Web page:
It was the early 1990s, and the advent of radio collars, satellite transmitters and GPS technology gave biologists a revealing scope of incredible distances covered by animals. Travels like a wolf named Pluie, who was radio-collared in southern Alberta, was tracked as she covered an area 10 times the size of Yellowstone National Park and 15 times that of Banff National Park.
And inspired by scientific information that showed wildlife requiring large distances to support their need to roam, Yellowstone to Yukon Conservation Initiative (Y2Y) was started in 1993.
Using data from Pluie and other animals like lynx, cougars, golden eagles and bull trout (who had also recorded traveling distances of more than 1,000 miles), showed that connecting the areas between Yellowstone National Park and Yukon Territory in Canada, would be imperative for all the species living there – thus creating a massive wildlife corridor stretching some 2,000 miles (3,200 km). Since then, Y2Y has inspired similar organizations who aim to keep habitat connected in migration areas that span borders, including Algonquin to Adirondacks and Baja to Bering.
At its heart, Y2Y is a joint Canadian/U.S. network that has partnered with more than 400 organizations, institutions, foundations, and conservation-minded individuals over its history to help maintain and sustain the region. Since starting their mission, the organization has helped many species living in the region thrive (from fish to birds, and plants to people). And one of the species Y2Y focuses on is grizzly bears.
“Grizzlies are called umbrella species since they require large wild spaces, safe from threats such as roads and development,” Y2Y’s communication manager Kelly Zenkewich tells ASN. “When those populations are healthy, their habitat also protects about 80% of other species that live in the same region.”
Since grizzlies are so important for other species, Y2Y has worked hard to keep these grizzlies connected instead of becoming isolated in “islands” of habitat. This is called “connectivity” and it’s important for genetic diversity for the bears.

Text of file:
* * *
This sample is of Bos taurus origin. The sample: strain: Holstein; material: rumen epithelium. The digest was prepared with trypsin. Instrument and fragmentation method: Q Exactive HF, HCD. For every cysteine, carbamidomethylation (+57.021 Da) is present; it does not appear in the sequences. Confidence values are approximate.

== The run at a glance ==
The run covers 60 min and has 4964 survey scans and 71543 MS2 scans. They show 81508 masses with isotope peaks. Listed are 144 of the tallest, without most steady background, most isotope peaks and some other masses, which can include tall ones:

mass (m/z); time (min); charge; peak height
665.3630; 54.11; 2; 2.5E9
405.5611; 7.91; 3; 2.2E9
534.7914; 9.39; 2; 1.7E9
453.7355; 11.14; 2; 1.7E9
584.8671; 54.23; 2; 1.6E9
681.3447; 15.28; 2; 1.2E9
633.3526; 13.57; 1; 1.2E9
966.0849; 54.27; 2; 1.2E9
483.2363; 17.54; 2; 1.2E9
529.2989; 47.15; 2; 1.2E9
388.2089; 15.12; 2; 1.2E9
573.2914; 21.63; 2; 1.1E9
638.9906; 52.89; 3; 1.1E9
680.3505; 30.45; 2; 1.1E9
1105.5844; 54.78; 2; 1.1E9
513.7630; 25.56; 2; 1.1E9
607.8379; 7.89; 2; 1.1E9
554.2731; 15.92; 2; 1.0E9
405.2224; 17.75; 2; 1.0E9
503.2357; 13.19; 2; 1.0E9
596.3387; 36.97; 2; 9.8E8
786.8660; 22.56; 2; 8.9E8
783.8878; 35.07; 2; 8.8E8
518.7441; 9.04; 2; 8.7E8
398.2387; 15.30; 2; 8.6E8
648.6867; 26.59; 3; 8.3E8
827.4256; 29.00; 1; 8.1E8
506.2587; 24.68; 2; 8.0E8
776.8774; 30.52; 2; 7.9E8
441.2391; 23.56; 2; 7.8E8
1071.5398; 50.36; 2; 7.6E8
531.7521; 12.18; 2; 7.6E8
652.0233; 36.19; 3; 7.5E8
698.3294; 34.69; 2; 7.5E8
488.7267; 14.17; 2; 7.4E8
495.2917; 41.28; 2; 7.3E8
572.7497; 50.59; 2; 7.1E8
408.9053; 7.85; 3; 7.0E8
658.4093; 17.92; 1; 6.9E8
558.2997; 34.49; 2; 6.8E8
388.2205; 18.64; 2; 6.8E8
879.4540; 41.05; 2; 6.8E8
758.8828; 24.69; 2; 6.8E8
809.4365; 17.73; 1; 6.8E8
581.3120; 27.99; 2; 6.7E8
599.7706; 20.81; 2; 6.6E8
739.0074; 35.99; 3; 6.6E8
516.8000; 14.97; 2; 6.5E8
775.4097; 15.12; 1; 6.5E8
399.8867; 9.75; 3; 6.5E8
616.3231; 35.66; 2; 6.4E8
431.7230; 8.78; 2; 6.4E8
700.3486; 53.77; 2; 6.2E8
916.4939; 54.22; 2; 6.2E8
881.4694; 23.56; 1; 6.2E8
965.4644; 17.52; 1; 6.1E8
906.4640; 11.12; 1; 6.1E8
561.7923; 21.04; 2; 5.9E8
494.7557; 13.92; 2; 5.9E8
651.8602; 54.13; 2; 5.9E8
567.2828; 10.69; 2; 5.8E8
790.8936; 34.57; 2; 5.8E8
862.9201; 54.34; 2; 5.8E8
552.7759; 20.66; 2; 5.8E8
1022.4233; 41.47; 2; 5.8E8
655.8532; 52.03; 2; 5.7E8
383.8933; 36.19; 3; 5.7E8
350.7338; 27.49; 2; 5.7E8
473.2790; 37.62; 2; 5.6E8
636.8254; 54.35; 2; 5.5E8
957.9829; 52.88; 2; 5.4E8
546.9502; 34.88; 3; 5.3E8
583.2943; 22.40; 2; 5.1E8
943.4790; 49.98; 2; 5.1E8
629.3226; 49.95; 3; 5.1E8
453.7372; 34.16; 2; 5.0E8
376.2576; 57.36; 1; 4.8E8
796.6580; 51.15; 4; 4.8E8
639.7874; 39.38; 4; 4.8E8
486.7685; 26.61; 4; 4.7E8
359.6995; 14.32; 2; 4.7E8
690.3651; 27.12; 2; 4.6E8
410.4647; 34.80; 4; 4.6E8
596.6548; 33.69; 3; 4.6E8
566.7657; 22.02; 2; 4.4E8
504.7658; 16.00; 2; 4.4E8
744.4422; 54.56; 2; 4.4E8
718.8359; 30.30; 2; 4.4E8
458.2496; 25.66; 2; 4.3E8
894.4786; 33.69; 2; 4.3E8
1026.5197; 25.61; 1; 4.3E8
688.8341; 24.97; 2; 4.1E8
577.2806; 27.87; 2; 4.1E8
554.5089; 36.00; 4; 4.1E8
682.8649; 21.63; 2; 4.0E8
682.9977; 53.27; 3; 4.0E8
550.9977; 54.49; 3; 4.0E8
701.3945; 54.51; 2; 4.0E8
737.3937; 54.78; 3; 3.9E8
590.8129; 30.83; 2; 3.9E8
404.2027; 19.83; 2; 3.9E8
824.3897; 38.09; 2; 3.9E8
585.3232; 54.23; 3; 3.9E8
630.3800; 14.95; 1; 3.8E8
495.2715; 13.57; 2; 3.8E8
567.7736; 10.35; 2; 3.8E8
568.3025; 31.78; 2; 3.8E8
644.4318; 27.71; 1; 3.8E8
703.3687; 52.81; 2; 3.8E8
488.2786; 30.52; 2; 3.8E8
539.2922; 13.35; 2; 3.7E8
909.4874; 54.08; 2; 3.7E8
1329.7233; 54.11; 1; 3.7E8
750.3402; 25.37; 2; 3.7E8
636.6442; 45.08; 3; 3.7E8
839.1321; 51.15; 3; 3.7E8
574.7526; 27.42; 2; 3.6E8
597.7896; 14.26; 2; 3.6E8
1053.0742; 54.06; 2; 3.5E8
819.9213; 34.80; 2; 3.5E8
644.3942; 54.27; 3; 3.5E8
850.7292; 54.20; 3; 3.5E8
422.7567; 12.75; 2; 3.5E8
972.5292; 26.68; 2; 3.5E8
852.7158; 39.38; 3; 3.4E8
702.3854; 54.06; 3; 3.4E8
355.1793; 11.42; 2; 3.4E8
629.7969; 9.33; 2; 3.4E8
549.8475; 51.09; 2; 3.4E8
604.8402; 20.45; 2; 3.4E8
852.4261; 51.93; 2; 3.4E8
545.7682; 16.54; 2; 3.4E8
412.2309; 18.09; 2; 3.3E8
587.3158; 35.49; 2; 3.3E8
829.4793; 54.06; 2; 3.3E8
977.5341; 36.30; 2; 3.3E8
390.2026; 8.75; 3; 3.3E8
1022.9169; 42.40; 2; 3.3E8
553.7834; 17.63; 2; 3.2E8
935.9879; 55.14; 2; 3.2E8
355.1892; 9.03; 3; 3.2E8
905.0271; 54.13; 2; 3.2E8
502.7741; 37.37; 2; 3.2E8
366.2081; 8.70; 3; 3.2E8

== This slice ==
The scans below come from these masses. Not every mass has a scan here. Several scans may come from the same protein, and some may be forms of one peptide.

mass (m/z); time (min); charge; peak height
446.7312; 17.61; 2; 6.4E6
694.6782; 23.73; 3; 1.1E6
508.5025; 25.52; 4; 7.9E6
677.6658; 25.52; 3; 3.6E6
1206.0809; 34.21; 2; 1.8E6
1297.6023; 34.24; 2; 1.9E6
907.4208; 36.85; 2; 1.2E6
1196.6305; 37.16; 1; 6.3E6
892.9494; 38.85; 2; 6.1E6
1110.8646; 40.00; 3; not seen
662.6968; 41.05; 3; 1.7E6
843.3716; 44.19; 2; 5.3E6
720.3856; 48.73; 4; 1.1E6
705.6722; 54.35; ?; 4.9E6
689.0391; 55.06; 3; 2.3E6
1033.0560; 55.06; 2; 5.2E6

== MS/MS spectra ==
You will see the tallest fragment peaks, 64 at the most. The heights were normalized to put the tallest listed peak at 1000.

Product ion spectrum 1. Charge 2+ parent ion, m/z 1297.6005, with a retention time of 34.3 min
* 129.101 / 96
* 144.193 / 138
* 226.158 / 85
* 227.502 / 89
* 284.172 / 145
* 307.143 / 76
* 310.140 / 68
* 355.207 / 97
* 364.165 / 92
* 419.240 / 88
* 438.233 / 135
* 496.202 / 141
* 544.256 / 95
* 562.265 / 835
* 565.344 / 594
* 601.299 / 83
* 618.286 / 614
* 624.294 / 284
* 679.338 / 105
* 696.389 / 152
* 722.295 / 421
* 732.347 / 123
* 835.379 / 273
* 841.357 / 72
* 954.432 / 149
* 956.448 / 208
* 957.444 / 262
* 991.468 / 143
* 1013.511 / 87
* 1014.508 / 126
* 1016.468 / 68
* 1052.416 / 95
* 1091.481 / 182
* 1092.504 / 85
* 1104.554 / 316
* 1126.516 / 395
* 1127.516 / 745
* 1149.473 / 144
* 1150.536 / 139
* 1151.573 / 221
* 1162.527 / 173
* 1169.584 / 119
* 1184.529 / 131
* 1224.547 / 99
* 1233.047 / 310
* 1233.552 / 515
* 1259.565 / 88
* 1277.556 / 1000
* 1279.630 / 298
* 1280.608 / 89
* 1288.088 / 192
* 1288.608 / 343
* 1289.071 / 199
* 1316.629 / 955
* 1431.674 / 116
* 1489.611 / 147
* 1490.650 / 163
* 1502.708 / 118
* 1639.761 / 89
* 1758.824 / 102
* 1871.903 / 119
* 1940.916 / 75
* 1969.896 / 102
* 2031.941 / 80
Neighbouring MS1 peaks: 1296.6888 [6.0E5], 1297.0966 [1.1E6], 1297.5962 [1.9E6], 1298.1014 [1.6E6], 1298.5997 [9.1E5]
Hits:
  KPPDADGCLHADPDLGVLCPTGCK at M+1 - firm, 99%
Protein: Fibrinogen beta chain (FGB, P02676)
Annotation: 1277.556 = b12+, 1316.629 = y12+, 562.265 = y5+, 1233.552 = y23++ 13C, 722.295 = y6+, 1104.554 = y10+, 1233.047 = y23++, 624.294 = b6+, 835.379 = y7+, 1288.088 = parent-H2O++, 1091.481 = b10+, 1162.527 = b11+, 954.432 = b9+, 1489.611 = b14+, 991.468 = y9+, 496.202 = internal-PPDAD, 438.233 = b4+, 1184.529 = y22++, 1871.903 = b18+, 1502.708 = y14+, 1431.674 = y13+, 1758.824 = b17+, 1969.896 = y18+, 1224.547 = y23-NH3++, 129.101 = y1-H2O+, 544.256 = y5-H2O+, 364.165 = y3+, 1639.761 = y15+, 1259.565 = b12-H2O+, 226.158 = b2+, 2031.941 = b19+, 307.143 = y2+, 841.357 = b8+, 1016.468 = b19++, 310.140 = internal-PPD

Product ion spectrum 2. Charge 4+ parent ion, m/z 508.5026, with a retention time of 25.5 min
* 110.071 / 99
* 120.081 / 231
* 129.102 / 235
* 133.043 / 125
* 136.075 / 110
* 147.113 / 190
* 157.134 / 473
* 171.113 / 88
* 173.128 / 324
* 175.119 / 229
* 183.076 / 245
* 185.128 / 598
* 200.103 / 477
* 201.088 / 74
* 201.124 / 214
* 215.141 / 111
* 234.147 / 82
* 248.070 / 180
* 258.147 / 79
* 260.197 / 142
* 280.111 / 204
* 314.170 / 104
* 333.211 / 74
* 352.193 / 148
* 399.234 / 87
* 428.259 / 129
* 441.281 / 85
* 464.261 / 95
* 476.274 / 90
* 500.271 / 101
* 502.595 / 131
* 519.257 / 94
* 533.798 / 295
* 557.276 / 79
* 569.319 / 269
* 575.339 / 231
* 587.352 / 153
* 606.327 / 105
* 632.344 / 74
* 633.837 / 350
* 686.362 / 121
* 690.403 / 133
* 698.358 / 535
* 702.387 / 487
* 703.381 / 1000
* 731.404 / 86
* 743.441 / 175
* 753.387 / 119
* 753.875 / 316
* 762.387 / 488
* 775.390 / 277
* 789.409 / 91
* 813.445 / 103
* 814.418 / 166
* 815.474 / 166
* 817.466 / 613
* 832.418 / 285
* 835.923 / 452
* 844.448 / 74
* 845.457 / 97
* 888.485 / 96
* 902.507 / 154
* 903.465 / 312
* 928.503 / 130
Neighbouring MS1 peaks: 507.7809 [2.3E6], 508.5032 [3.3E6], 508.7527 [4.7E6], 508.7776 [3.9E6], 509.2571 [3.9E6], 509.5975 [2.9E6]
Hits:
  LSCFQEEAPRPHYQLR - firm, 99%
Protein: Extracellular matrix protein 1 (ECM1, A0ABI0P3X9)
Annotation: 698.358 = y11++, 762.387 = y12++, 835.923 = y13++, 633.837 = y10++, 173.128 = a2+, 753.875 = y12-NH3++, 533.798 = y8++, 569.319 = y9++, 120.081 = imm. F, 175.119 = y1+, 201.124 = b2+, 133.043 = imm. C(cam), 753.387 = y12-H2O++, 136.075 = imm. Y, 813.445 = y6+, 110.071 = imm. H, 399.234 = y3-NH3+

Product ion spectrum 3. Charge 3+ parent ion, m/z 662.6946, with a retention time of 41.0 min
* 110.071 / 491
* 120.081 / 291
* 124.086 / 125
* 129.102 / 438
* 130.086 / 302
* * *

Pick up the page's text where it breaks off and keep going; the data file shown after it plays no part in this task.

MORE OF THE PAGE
“Historically grizzlies used to roam many parts of the lower 48 states into Mexico – a number once estimated at more than 100,000 bears,” Says Zenkewich. “By the 1920s, only island populations were left in the U.S. and today, the only island population left is in the Greater Yellowstone Ecosystem. Now, parts of British Columbia, the Yellowstone to Yukon region, Alaska and portions of Canada’s Northwest Territories are the only places grizzlies still roam in North America.”
There is an increasing risk of death for the bears, from being hit on busy roads or being killed after they find garbage or other food on ranches or near towns. Keeping these remaining populations connected is important, not just for bears, but for the other species who share their habitat.
According to Zenkewich, the Y2Y mission isn’t just for wildlife. “It’s for people too, ensuring that people have a place to go and recreate and have fun, but also for the wildlife, to do what they need to keep our planet healthy.”
Connectivity and coexistence are two important parts of what Y2Y does. One perfect example are the wildlife overpasses, underpasses, and associated fencing in Banff National Park. These crossings not only connect habitat on either side of the busy Trans-Canada Highway, they also keep wildlife off the roads, making the highway safer for people and animals. In fact, wildlife-vehicle collisions in Banff National Park have dropped by more than 80% since these structures were built in 1997.
They have become a global model for keeping wildlife connected and Y2Y helped by funding and rallying community support to help fund these structures to get built. Today, the collection of 38 wildlife underpasses and six overpasses is the most well-studied crossing network in the world. Planners, engineers and biologists from around the world come to visit and understand them.
“Wildlife crossings and fencing are popping up all over North America, as well as in Asia, in Africa and Europe. Around the world, they help small species such as salamanders, crabs and toads all the way up to pronghorn, elephants and mountain lions cross the roads that cross their habitat. And so everybody is coming to Banff to learn about these overpasses and underpasses,” explains Zenkewich, who points out there are 106 over- and underpasses with fencing in the Yellowstone to Yukon region.
Y2Y is working on researching, amplifying community requests for, and funding more highway passages for wildlife across the Yellowstone to Yukon region. They’re also working on other projects that include helping ranchers and farmers retrofit fencing so animals don’t get stuck and secure attractants such as chicken coops and berry bushes on their homesteads. Within mountain town communities, Y2Y advocates and supports coexistence programs such as those WildSmart runs to keep garbage locked down, encourage people to carry bear spray, keep community trees free of fruit, keep dogs on leash, and to just be aware of wildlife in general.
Another project involves restoration of a wetland in north Idaho’s panhandle, near the border with British Columbia. Y2Y has teamed up with Idaho Fish and Game on the Bees to Bears Climate Adaptation Project to restore 250 acres of forested lowland habitat, improving landscape climate resiliency for six species on the Boundary-Smith Creek Wildlife Management Area.
“This project benefits bees, bears and more,” says Zenkewich. “By working together with state agencies, people living nearby and other community members, we aim to meet a common goal to help these species and the area thrive.”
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